Geologic studies at the FRF have included surface sediment texture, box and vibracoring, subbottom profiling, and side-scan sonar mapping. These studies are unique because of the availability of complementary nearshore dynamics and survey data that can be used to put the geologic data into time and process context. On this page you will find descriptions and links to several of the geologic data sets and analyses.
The subaerial beach and shallow nearshore at the FRF are primarily composed of a bimodal mixture of medium quartz sand and small pebbles. Sediment size decreases offshore and becomes unimodal. Upper shoreface sediments consist of fine and very fine sand. Further offshore, sediments are moderately well sorted, mainly very fine sand and fine sand. Less than 10% of the surficial sediments are silts, though silts exist in the area.
This variation in grain-size cross-shore and with depth is shown in the figures below (Click image for larger view).
From 20 March 1984 to 6 September 1985, surface grab samples were collected along the two shore-normal transects routinely surveyed by the CRAB (Profile lines 62 & 188). Approximately 17 samples were collected along each line during 21 surveys although the coverage of each line differed. A total of 318 samples were collected along line 62, and 182 along line 188. Samples were sieved to 1/4 phi intervals using a sonic sifter. Line 62 samples were reported on in: Stauble, D. K., 1992, "Long-Term Profile and Sediment Morphodynamics: Field Research Facility Case History," US Army Corps of Engineers, Coastal & Hydraulics Laboratory, TR-CERC-92-7, Vicksburg, MS.
The data are available in two tab-delimited text files - These text files are 52 columns wide. Each row includes complete information about each sample including sample location, analysis statistics, and 1/4 phi size distribution. These are good for opening into a spreadsheet or a matrix processing program like MATLAB. Each file includes 5 lines of column header information. Line188Sediment1984-1985.txt (52K) Line62Sediment1984-1985.txt (99K).
Forty nine oriented vibracores were collected in July 1993 along two shore-normal transects extending from the beach out to ~8 m water depth. Close vibracore spacing and detailed hierarchial sedimentologic analysis enabled high-resolution definition of the textural and structural architecture of the shoreface prism which was then compared with biweekly survey data collected with the CRAB representing a 12+ year period.
The Results of this study are published in: Schwartz, R. K., Cooper, D. W., and Etheridge, P. H., 1997, "Sedimentologic Architecture of the Shoreface Prism, Relationship to Profile Dynamics, and Relevance to Engineering Concerns: Duck, North Carolina," US Army Corps of Engineers, Waterways Experiment Station, TR-CHL-97-19, Vicksburg, MS. This report includes detailed analysis along with core logs. The cores were epoxy peeled, x-rayed, and photographed. They are currently stored at the Department of Geology, Allegheny College.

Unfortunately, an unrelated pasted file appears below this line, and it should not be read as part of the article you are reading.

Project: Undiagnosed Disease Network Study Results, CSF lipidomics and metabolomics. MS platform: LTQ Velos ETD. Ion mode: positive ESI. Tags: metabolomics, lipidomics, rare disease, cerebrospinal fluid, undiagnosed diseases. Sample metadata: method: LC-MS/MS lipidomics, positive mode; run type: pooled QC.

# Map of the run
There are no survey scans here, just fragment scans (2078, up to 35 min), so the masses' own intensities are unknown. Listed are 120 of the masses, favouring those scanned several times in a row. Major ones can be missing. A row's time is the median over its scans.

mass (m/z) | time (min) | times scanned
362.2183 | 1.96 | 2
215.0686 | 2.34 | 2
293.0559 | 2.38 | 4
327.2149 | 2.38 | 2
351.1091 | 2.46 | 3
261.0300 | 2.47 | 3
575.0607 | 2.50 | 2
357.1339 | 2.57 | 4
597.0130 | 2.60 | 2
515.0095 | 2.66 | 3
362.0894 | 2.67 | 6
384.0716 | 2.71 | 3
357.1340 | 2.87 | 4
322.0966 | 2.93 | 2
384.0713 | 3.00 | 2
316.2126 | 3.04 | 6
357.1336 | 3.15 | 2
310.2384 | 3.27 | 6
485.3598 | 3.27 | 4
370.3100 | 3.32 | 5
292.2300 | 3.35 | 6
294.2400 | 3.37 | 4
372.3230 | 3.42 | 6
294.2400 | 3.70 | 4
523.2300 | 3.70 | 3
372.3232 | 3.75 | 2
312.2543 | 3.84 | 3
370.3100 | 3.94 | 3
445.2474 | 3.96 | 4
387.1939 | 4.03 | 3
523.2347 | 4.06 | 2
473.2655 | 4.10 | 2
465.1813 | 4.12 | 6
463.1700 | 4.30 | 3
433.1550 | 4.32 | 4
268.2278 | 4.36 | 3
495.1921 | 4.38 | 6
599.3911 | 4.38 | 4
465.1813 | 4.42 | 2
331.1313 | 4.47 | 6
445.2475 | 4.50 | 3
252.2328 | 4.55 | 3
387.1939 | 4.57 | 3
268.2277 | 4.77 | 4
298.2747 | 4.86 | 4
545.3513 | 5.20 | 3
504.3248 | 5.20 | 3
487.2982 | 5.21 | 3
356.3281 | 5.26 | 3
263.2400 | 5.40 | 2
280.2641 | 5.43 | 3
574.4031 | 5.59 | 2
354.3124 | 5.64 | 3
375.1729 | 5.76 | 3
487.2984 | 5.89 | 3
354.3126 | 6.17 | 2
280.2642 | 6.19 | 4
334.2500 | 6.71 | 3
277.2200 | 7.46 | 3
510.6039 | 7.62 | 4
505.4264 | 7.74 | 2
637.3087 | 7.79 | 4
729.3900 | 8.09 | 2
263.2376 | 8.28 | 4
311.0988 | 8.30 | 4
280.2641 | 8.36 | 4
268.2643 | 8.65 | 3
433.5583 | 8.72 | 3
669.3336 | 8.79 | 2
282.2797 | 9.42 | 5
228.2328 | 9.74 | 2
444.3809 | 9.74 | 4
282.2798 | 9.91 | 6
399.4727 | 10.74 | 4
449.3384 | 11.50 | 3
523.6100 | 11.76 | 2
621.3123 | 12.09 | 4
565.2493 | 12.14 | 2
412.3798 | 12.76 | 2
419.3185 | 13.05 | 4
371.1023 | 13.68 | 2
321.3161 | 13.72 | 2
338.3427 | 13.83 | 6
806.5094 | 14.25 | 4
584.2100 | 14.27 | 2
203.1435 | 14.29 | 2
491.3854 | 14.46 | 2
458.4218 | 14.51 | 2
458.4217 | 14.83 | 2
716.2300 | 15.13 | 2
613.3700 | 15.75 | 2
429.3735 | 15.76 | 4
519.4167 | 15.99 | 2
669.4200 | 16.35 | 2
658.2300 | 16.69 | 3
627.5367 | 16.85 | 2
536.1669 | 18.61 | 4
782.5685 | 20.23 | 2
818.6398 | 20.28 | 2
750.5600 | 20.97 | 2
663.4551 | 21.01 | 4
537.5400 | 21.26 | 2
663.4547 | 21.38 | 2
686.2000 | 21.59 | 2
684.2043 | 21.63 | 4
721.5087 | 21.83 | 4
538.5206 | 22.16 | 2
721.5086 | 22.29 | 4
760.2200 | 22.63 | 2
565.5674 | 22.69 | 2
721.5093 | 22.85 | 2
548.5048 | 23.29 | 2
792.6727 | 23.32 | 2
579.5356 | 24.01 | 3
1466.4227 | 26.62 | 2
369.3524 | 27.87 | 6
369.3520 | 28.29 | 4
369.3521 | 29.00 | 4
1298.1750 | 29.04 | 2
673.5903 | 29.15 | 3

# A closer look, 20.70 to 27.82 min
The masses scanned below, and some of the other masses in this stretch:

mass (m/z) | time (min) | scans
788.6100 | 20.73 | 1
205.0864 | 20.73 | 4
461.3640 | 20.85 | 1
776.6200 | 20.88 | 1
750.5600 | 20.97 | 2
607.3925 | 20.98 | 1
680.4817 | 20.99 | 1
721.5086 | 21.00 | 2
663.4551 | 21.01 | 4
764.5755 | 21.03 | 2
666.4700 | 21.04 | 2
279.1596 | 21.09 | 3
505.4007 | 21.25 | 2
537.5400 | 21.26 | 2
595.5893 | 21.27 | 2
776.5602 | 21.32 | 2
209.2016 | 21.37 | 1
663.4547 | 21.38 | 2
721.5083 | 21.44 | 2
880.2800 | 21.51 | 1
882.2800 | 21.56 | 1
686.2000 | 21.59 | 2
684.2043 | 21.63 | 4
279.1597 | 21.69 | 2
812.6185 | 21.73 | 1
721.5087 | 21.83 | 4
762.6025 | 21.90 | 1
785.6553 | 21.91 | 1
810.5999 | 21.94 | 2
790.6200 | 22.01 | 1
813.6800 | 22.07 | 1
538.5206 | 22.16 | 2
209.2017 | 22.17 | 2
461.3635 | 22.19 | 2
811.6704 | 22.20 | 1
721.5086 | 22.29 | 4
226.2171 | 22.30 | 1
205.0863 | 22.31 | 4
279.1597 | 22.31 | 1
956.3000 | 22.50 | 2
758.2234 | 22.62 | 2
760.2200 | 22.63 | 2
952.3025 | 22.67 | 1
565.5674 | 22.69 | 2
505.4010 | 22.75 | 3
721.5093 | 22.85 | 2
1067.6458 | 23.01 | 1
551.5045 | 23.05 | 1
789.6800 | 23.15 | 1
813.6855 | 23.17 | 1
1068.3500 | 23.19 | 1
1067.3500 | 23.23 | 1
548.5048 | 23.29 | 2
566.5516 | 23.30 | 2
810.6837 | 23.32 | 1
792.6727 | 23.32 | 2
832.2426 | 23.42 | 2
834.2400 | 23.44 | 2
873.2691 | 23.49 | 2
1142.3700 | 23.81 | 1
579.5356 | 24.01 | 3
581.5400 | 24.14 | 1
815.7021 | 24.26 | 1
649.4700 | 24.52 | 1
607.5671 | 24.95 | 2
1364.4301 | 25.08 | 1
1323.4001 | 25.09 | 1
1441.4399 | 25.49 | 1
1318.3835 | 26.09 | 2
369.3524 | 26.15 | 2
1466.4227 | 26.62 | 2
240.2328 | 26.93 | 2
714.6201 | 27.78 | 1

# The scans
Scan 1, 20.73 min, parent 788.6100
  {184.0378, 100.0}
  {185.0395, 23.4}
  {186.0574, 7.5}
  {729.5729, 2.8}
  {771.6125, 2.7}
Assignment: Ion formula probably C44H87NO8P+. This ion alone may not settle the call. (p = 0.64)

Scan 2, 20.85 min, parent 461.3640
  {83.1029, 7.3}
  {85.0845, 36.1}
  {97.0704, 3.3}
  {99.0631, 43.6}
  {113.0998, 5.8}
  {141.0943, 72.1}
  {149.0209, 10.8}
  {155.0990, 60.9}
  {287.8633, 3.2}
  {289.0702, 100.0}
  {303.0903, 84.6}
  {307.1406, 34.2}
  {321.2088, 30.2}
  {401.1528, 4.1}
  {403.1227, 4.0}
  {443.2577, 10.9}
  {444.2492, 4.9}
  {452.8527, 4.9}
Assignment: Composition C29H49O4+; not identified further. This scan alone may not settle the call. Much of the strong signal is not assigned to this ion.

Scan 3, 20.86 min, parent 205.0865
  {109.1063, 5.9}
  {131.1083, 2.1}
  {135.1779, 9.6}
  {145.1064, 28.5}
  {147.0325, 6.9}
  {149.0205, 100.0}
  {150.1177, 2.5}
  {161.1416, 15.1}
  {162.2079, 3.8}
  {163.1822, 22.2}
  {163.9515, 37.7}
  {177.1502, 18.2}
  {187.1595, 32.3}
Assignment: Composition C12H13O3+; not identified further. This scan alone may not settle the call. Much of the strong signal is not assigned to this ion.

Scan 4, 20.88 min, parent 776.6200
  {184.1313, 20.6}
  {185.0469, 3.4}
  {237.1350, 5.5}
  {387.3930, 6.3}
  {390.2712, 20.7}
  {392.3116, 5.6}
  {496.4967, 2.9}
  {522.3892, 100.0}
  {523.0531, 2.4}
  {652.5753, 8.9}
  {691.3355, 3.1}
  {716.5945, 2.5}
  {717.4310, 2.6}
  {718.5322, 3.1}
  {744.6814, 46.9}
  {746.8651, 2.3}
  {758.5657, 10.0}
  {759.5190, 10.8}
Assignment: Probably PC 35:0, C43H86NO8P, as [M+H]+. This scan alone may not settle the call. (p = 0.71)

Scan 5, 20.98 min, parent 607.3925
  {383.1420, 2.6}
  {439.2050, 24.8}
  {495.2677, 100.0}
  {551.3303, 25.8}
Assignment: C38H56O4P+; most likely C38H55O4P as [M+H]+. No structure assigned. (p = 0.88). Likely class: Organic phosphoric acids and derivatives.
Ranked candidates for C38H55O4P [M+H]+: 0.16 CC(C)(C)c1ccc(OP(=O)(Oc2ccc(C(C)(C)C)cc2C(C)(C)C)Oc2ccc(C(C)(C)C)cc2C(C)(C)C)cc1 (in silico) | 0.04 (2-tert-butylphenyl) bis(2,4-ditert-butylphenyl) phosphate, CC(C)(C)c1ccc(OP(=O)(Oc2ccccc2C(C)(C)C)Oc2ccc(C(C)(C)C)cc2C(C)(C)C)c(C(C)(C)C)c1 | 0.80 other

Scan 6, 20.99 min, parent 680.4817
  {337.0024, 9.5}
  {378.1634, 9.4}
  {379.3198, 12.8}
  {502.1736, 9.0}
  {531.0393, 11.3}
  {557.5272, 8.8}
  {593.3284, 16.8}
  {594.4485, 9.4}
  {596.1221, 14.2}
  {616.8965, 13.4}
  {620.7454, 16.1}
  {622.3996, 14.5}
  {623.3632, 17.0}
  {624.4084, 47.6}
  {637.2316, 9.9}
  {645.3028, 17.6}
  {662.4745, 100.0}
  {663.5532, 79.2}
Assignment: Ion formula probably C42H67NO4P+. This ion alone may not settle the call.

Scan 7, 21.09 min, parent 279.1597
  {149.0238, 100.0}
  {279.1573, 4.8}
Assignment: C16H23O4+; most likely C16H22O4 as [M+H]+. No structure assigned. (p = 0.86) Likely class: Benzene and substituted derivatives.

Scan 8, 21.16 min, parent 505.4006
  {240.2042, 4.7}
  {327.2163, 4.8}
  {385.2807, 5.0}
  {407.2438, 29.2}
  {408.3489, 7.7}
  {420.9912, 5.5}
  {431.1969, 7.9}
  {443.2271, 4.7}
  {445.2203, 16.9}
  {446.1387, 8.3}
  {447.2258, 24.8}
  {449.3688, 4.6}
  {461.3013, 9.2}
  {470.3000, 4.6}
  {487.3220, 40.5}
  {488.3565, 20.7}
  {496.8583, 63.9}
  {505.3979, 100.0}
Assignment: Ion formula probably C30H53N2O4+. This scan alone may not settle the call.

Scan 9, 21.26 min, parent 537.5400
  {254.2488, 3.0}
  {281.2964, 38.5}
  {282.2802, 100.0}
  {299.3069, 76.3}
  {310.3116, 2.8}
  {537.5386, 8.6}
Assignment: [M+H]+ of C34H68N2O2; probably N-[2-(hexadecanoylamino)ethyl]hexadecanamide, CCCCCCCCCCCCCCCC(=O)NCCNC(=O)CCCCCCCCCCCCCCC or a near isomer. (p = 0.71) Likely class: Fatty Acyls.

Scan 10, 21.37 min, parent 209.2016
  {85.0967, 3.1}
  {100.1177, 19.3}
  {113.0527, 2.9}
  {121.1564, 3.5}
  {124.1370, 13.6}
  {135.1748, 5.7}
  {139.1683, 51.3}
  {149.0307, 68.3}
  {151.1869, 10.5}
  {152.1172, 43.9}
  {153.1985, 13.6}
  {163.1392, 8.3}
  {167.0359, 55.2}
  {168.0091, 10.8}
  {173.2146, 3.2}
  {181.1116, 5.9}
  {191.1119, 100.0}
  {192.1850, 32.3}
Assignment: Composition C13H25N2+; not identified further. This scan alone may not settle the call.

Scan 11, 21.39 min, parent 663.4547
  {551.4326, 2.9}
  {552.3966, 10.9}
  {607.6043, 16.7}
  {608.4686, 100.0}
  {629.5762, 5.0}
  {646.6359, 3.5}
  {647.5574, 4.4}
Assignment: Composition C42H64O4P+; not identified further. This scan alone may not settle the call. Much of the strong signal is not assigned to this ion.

During DUCK94, daily beach profiles and sediment samples were collected along three cross-shore transects during 18 days in October 1994. Conditions ranged from near calm to full storm conditions followed by 2 days of beach recovery. Sediment grain-size distributions vary in the cross-shore direction, with medium size grains on the upper foreshore, coarse gravel deposits on the lower foreshore and progressively finer sands in the offshore direction. After the storm, the foreshore and bar/trough samples were coarser with little change in the nearshore sediment distributions.
The results of this study were published in: Stauble & Cialone, 1997, "Sediment Dynamics and Profile Interactions, DUCK94", Proceedings of the 25th International Conference on Coastal Engineering, Vol 4
1994 – 1997 Nearshore Boxcores
From 1994 to 1997 several boxcore samples were collected in order to monitor the evolution of the seabed during storms. This study presents some of the first field results of nearshore cores collected where the seabed elevation and hydrodynamic forcing are continuously measured by instrumentation during storms. Continuous measurements of seabed elevation changes were made at 3 locations in 5.5, 8, and 13 meter water depth. The dissertation of Rebecca Lenel Beavers for her Doctor of Philosophy in the Department of Geology in the Graduate School of Duke University focuses on this topic. The following link provides access to her work along with photographs of the boxcore samples.
During the SandyDuck nearshore experiment, sediment samples were collected in the surf zone using short diver-collected tube cores. These samples were collected near instruments where the locations were known and repeatable. Foreshore grab samples were also collected along the same instrument lines. The samples were sieved using a sonic sifter at quarter-phi intervals, ranging from -3 phi (8.0 mm) to 4.25 phi (0.53 mm), and weight percentages for each interval were computed. These data are available in several formats.
Page created: April 2000 by WAB